Encryption While Traveling

When I was asked to provide advisories for the Patriot Privacy and Security Society, I decided that the most important goal I can accomplish is to provide you with specific information and knowledge that will allow you to better protect yourself and your family from the increasing threats to your privacy and security.

In short, I want you to obtain value from your membership in the society.

Often, that value will come from me sharing the knowledge I’ve gained from my personal experiences working in the privacy and security profession for more than 30 years.

Today, that value is going to come from a free resource that I use and that I want to share with you.

As you know, any time you cross the border of a nation, the electronic devices you carry are subject to being searched.

But, here’s something you may not have thought about – at least not yet.

Here in the United States, Department of Homeland Security agents – including Transportation Security Administration (TSA) agents – are starting to spread out beyond airports and border crossings. Reports of American citizens being stopped and searched inside the country are mounting by the day.

That means it’s only a matter of time until the electronic devices you routinely carry – especially laptops and smartphones – become subject to the types of searches happening at our borders and airports.

Indeed, even regular police officers are starting to examine the smartphones of American citizens during routine traffic stops.

For those reasons it’s time for every American to think about encryption when it comes to the electronic devices they routinely carry, not just the personal computers they have at home or at the office.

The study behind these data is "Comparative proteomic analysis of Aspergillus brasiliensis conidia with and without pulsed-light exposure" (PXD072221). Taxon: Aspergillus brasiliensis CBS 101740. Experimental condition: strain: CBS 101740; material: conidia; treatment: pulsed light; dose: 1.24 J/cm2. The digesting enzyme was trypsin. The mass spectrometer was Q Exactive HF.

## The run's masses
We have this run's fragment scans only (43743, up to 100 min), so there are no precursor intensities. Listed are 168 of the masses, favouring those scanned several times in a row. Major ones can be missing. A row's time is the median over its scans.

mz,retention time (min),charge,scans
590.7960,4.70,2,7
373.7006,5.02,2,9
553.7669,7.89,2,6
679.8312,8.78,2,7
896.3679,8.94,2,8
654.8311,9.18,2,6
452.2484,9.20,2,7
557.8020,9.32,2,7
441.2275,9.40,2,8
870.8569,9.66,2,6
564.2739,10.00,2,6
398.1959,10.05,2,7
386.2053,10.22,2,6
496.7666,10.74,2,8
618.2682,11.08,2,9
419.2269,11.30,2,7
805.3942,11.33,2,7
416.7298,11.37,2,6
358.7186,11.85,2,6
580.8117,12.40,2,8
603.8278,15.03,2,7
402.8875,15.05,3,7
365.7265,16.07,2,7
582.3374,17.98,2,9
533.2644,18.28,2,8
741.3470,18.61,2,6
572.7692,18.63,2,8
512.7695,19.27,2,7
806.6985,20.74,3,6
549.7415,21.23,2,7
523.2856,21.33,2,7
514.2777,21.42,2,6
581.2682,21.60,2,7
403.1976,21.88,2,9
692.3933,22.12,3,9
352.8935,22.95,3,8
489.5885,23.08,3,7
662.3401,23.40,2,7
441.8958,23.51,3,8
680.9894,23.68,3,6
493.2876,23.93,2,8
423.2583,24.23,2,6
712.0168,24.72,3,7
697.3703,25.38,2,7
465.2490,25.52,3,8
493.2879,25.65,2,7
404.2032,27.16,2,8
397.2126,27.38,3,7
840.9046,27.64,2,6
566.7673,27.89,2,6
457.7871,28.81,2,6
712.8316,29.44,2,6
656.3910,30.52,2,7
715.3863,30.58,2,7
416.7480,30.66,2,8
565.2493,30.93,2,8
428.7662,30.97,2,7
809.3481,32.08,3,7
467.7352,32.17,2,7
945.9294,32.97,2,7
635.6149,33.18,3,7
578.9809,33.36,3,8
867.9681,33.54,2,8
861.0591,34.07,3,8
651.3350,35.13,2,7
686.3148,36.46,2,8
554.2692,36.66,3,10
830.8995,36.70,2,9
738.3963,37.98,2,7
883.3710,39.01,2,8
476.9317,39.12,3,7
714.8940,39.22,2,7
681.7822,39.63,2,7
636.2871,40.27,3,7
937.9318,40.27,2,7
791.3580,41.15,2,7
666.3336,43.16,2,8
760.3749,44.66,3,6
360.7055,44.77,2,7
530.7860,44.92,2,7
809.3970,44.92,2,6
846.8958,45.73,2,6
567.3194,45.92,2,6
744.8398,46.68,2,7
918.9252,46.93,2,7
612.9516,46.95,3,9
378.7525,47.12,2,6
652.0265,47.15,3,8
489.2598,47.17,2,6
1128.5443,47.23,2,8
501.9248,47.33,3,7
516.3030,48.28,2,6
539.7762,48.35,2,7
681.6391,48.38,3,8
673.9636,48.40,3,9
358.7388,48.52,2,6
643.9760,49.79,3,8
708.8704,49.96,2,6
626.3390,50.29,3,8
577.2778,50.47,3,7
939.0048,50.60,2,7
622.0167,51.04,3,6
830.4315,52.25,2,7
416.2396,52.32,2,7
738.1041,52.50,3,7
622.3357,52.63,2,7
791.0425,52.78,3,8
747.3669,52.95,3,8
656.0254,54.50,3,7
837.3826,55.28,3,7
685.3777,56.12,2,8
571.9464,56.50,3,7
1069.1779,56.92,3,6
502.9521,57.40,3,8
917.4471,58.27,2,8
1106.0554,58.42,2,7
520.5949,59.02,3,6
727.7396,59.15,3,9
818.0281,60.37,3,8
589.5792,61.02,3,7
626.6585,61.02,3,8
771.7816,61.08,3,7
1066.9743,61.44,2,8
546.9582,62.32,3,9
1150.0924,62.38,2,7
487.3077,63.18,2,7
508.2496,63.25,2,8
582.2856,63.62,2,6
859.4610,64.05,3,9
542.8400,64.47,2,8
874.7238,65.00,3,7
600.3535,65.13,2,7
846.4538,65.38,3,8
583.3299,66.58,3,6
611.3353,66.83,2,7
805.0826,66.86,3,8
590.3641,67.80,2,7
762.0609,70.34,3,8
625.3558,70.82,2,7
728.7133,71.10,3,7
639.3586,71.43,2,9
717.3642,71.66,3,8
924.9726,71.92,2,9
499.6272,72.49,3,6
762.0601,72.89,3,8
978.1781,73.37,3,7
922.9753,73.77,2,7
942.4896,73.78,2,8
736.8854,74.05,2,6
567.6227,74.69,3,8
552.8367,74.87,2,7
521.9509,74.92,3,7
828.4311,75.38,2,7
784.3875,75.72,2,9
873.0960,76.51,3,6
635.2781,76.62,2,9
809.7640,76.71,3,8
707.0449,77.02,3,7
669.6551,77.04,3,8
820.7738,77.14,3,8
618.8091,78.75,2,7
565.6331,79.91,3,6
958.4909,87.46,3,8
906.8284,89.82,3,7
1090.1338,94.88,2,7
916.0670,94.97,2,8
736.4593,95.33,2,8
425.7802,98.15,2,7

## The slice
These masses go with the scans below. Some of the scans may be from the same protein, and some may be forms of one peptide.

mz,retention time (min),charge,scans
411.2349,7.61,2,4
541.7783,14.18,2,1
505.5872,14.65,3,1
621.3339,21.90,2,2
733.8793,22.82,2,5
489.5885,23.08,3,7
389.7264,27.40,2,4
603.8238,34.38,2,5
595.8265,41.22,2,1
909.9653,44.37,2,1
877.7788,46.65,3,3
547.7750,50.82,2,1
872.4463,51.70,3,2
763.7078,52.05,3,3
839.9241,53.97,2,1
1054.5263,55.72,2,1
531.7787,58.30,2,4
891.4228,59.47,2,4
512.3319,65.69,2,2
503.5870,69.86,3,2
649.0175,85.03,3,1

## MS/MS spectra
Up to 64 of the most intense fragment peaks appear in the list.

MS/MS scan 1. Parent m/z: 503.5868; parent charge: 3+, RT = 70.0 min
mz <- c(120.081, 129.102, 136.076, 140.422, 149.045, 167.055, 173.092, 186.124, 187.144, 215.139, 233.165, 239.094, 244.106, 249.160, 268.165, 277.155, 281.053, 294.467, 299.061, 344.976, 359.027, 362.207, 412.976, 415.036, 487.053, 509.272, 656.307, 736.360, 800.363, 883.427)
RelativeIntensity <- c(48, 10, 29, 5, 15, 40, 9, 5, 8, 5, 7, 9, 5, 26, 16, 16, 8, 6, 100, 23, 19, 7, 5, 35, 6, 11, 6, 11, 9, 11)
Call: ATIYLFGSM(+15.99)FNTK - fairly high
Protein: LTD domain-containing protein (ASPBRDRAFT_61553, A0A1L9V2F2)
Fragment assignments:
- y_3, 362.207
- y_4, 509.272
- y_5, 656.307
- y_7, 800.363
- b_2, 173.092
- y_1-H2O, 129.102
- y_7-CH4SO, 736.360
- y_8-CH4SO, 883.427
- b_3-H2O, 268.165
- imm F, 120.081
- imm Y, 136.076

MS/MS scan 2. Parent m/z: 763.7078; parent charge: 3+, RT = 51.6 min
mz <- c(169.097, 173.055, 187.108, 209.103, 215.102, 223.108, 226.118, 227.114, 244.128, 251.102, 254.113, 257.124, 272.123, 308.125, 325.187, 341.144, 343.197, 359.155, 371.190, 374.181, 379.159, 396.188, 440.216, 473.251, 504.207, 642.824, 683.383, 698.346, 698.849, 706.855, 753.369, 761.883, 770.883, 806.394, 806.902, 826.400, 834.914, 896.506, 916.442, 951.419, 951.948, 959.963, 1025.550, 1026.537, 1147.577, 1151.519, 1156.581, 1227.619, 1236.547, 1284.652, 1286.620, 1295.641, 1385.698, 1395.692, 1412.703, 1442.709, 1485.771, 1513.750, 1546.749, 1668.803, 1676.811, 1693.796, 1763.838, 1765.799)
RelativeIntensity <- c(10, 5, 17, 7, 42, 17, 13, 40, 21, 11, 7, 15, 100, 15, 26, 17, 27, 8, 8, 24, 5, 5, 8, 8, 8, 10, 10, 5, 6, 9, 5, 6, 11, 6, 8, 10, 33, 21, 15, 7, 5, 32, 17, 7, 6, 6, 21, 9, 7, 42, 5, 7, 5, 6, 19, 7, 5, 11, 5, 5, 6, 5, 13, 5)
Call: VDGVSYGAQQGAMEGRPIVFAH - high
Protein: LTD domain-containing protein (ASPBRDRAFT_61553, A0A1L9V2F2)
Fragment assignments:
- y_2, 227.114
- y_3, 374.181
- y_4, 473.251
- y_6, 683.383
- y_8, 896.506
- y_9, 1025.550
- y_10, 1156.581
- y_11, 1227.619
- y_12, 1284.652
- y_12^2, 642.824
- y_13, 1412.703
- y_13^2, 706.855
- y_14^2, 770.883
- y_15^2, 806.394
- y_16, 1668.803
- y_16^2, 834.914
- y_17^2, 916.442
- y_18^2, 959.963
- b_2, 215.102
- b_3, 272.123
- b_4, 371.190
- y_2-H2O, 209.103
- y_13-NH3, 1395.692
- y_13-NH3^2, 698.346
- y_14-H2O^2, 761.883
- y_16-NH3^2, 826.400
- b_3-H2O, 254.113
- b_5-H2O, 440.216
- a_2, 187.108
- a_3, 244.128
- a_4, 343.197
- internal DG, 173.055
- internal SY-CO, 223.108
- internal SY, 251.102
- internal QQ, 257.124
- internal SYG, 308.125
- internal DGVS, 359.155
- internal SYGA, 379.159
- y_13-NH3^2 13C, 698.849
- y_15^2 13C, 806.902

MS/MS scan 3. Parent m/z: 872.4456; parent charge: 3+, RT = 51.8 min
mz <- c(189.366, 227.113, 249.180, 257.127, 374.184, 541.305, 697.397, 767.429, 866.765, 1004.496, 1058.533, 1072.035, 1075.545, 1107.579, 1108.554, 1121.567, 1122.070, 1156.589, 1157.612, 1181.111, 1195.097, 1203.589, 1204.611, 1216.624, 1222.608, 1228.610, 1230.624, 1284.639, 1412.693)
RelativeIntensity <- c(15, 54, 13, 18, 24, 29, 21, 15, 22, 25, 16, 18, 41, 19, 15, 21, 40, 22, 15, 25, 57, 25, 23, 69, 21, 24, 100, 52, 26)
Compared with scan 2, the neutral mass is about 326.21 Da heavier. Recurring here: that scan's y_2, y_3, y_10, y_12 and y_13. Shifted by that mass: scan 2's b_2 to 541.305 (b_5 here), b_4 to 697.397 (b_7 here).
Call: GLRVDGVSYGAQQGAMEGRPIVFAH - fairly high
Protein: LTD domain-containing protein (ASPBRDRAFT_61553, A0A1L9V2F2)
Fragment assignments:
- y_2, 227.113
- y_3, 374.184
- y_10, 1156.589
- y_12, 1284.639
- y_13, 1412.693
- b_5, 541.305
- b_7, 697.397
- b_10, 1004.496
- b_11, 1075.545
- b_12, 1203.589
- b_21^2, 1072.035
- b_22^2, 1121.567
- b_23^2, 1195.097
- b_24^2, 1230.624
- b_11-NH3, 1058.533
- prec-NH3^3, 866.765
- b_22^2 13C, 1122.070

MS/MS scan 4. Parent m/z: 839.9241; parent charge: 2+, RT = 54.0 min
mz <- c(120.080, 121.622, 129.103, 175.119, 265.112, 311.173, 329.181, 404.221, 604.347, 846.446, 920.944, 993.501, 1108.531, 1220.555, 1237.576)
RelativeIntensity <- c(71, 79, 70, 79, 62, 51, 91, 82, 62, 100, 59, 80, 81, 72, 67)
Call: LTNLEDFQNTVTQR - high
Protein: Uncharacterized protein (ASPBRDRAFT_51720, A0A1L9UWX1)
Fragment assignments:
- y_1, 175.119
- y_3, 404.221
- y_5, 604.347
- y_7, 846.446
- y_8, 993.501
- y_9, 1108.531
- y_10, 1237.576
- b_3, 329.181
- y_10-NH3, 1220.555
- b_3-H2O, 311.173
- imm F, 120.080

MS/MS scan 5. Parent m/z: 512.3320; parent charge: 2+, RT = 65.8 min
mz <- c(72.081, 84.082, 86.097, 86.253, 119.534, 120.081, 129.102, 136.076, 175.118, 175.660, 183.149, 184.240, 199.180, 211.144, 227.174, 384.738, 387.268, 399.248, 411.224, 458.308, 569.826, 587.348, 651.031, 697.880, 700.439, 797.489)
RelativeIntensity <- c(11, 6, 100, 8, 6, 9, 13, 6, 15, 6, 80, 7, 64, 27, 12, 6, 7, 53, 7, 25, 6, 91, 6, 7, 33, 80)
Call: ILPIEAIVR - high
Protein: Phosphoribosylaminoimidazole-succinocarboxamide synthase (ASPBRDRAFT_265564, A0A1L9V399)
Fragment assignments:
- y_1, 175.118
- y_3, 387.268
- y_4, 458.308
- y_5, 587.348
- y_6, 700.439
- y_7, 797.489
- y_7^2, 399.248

So here’s a free source from the Electronic Frontier Foundation that I want to share with you as you start to think about whether you need to encrypt the information and data on your portable electronic devices and, if so, how to encrypt that data.

“Defending Privacy at the U.S. Border: A Guide for Travelers Carrying Digital Devices”

Within this free resource, you’ll find the following topics covered:

1) Why Can My Devices Be Searched at the Border?

2) How the Government Searches Devices at the Border

3) Deciding How to Protect Your Data

a) Your citizenship, immigration, or residence status

b) Time sensitivities

c) How much hassle you’re willing to tolerate from border agents

d) How important it is for you to have access to your data during your journey

e) How good your Internet access will be during your travels

f) The countries you’ve visited before entering the United States

g) Your history with law enforcement

4) Some Basic Precautions

5) Backups

a) Backups using the Internet

b) Backups using an external hard drive

6) Minimizing Data You Carry

a) The challenges of secure deletion

b) Operating System on an SD Card

7) Encryption

a) Account passwords versus full-disk encryption

b) Choosing a disk encryption tool

c) Choosing a secure passphrase

d) Border agent demands for access to data

8) Technology-specific Considerations

a) Flash drives

b) Mobile phones and similar devices

c) Temporary phones for travel

d) Secure deletion of data and disk encryption for mobile devices

e) Digital cameras

9) Interacting with Border Agents

a) Don’t lie

b) Don’t obstruct an agent’s investigation

c) Courtesy

10) Appendix

Friends, “Defending Privacy at the U.S. Border: A Guide for Travelers Carrying Digital Devices” is a resource you should review and bookmark.

And, remember, it’s no longer just in airports and at border crossings that your electronic devices may be seized and searched. So, think about what that might mean to the privacy and security of the information you carry with you on a daily basis.

Be safe and secure,

Rob Douglas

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